In conclusion, here is a super fun making-of that’s not on my DVD or Bluray – I wonder how this got out.  But it has great behind-the-scene glimpses I’d never seen until just now.  From the first 3 minutes, it’s no wonder everyone thought Spielberg was the director.  And what’s cinematographer Alen Daviau doing there?  He and Spielberg were preparing E.T. together at the time.  Who knows – but what is for sure: you could have the world’s most sober drinking game if you drank every time Hooper was included in this making-of featurette!

HALLOWEEN (1978, Carpenter)


Jamie Lee Curtis Michael Meyers

It’s about time I got Mr. John Carpenter on the blog – he’s responsible for so many memorable shots and pretty much invented the slasher genre with today’s movie.  Many speak of Carpenter’s long opening oner of Halloween, and rightfully so – it’s super engaging, creepy and set a standard for the POV shots in horror films.  Also, I could spend days blogging about his work in The Thing.

So much about horror films is keeping a step ahead of the audience’s expectations (which admittedly must be infinitely harder today compared to 1978), and while some of the scares in this movie may seem dated, even though Carpenter was actually inventing what-would-become the cliches, many of the suspense scares seem as current today as the day they were filmed.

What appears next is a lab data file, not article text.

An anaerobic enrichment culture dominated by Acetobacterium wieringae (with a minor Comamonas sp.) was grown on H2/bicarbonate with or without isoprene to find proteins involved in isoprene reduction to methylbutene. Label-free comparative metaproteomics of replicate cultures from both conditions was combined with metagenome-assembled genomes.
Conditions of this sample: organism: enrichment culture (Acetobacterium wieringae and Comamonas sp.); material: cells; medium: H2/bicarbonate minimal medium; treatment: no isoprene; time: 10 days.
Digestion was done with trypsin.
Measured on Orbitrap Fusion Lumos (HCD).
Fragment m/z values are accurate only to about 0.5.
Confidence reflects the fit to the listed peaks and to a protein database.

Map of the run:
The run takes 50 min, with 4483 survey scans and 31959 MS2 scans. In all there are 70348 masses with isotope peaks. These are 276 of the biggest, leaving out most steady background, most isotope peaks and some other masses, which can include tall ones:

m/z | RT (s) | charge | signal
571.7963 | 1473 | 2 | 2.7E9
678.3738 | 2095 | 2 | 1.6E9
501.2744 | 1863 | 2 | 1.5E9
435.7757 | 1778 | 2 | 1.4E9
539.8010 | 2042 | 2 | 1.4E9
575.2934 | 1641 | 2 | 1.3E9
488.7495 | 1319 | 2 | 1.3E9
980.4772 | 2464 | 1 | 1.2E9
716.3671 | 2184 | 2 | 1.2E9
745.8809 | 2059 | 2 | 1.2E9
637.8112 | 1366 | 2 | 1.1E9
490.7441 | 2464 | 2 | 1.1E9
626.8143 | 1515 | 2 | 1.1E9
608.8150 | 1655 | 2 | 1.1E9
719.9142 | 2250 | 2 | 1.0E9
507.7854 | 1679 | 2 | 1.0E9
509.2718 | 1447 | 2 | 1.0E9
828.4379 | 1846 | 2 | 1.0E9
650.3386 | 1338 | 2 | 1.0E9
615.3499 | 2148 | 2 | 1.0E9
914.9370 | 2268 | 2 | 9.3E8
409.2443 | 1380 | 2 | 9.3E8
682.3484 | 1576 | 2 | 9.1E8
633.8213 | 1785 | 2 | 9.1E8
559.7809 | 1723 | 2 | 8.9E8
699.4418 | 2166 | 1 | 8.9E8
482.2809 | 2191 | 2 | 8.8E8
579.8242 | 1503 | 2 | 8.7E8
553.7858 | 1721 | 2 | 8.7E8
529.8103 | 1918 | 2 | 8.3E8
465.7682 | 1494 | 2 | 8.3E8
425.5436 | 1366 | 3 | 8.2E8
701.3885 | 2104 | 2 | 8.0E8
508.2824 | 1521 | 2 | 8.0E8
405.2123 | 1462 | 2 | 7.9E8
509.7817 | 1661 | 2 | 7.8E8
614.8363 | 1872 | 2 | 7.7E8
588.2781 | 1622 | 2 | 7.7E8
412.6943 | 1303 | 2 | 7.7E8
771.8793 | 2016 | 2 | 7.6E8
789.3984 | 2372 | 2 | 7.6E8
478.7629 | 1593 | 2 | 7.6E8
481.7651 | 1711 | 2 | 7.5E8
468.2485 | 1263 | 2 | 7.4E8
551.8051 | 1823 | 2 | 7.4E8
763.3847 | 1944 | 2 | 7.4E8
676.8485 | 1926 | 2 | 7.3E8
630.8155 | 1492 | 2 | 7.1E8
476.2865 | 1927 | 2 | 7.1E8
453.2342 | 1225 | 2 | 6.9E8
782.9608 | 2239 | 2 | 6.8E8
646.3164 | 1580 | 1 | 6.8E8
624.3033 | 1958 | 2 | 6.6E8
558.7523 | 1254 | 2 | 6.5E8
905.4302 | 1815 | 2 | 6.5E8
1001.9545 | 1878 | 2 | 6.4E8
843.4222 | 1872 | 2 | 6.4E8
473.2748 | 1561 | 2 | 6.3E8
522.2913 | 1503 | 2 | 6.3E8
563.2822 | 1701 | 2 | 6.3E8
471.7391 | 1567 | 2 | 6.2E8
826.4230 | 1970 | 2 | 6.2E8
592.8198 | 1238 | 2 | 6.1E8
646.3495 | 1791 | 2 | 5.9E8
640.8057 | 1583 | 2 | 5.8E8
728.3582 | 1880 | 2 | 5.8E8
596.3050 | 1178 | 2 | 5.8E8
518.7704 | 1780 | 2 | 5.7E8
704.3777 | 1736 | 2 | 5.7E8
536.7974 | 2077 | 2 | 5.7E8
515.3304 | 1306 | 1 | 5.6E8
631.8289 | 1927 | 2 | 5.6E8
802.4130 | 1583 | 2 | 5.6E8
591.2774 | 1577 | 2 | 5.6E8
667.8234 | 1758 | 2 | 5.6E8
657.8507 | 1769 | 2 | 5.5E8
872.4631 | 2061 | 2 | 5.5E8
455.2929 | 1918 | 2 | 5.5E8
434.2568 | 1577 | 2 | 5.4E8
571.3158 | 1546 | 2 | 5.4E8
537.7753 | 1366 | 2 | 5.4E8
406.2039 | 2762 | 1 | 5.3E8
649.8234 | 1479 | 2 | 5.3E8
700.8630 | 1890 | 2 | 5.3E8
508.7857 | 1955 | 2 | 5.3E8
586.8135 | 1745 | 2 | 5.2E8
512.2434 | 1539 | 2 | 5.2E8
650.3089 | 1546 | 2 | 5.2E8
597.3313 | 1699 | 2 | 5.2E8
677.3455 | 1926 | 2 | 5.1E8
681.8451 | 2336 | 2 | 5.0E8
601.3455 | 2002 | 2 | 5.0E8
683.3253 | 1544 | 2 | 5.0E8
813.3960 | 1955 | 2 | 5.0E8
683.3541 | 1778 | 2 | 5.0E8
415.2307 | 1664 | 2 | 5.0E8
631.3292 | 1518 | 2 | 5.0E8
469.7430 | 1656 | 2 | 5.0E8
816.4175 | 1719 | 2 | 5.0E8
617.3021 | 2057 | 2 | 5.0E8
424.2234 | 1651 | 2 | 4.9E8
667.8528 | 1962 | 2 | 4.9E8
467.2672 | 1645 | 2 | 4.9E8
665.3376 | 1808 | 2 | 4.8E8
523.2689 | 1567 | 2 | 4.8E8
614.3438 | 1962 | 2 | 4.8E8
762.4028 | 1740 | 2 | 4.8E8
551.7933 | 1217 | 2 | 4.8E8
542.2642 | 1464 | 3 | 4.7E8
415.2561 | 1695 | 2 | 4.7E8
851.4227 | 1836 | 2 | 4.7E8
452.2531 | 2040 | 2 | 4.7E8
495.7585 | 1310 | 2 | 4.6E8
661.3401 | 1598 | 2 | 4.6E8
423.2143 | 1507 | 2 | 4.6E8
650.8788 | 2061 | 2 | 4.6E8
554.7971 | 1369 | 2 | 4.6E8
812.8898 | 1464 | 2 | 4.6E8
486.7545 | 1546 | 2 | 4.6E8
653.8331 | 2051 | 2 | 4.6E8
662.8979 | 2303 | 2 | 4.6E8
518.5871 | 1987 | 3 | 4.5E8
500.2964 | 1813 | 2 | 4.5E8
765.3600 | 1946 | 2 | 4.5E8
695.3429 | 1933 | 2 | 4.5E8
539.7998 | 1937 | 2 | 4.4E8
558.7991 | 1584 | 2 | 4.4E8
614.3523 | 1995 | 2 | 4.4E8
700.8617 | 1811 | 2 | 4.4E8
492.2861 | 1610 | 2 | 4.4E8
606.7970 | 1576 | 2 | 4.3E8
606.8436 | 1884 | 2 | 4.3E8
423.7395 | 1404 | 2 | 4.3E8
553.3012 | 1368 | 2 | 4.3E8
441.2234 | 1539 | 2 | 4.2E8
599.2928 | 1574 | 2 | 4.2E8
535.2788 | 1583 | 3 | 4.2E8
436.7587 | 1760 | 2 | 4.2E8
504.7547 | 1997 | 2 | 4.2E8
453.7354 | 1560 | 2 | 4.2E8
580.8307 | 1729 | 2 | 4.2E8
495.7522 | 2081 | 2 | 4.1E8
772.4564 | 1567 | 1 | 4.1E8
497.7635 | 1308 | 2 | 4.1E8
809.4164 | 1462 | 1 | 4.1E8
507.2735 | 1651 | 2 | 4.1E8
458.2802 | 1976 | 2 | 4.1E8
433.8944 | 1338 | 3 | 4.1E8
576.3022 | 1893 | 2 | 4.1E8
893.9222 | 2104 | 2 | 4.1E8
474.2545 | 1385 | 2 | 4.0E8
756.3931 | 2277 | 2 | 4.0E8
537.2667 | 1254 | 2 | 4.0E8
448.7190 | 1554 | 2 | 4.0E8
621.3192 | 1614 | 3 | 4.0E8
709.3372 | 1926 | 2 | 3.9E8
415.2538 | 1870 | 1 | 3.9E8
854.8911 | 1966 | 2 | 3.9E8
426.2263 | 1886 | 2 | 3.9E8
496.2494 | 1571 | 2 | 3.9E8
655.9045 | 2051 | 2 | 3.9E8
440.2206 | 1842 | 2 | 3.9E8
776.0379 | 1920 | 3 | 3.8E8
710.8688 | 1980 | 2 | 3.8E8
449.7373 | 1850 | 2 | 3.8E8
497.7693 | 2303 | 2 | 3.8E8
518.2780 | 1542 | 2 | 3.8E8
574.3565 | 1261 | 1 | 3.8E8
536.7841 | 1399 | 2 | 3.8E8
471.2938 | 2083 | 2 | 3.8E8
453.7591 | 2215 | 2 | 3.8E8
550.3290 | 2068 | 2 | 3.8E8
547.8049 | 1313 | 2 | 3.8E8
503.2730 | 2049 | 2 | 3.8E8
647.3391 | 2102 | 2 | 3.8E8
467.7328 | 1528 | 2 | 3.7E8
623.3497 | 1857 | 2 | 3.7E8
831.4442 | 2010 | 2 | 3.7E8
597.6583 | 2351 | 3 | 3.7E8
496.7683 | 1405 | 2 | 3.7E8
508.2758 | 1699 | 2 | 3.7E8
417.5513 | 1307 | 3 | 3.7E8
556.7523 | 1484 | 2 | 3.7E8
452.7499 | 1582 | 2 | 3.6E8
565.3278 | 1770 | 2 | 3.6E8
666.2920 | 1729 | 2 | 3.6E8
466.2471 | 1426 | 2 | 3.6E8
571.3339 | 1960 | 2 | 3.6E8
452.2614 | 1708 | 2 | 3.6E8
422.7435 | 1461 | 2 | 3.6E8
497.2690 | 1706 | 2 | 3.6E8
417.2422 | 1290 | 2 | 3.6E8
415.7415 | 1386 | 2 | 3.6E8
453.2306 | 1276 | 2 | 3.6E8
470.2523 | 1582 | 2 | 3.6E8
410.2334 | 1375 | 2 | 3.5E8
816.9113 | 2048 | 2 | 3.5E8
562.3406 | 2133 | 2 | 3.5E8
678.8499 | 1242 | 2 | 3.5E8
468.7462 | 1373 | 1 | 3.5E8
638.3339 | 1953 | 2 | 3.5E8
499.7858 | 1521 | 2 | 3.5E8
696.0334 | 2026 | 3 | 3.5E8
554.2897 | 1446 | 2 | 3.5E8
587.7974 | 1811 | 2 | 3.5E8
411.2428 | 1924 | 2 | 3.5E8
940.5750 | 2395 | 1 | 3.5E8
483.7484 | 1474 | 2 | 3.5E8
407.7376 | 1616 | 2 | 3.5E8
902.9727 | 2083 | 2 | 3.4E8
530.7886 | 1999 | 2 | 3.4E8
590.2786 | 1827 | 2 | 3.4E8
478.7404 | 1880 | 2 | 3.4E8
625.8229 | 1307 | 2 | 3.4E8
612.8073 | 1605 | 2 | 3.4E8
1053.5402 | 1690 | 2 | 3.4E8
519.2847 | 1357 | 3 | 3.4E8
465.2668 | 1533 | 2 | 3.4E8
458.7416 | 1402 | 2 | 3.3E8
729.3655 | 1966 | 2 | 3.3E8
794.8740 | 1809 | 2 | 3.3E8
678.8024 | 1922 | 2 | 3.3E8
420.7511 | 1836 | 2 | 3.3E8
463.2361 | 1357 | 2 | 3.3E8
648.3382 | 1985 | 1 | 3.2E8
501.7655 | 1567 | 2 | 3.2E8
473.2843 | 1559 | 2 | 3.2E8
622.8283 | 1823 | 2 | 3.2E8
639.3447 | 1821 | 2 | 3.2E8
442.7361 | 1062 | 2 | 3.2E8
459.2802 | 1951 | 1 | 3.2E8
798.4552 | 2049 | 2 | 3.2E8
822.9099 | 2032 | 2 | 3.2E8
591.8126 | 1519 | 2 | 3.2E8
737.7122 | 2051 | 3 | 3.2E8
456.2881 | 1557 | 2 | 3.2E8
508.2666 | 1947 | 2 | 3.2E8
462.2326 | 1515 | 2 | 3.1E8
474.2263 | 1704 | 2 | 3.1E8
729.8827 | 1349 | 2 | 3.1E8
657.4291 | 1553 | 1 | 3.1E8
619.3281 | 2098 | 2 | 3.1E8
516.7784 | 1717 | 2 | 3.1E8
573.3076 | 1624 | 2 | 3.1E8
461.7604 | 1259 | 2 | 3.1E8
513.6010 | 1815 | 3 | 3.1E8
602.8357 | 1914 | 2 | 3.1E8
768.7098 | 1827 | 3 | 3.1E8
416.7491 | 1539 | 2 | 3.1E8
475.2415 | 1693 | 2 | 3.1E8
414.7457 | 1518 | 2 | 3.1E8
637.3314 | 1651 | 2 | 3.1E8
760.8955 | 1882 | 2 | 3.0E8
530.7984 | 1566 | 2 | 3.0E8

Now, if this movie isn’t fresh in your head – what better time of year to rent it up and enjoy.  Hate to spoil a fantastic moment from this iconic film.  This here is my favorite piece of direction in the movie, both because it startled the bejeebers out of me when I first saw it (is that how you spell “bejeebers?”) and because it’s so innovative and clever.

Carpenter & Curtis dial up the Halloween Horror

Interestingly, Jamie Lee Curtis reports in this in-depth article on the first film, published over at –

Carpenter worked closely with Curtis, creating a “fear meter,” since the film was shot out-of-sequence. “Here’s about a 7, here’s about a 6, and the scene we’re going to shoot tonight is about a 9 1/2,” said Curtis, remembering John Carpenter’s directions.

I would take a wild guess and say that the fear meter went up to 11 in this climactic sequence.  (Maybe she learned the dial could go that high from her husband?)  Here’s the clip with my favorite shot –


A brilliant and quiet moment using a light dimmer and loads of suspense.  The audience KNOWS he’s there, knows that gaping, dark doorway is NO GOOD, and EXPECTS “The Shape” (as the killer, Meyers, is listed in the credits) to BURST from there.  But since horror is about reversing on expectations, Carpenter does something much creepier – he slowly brings him into view, like our eyes are adjusting to the dark.  Indeed, what makes it so frightening is that he was there the whole time, close enough to breath on us.  By our noticing so late, we fear the darkness (and the director) that much more – what other horrors lurk that we’re not noticing?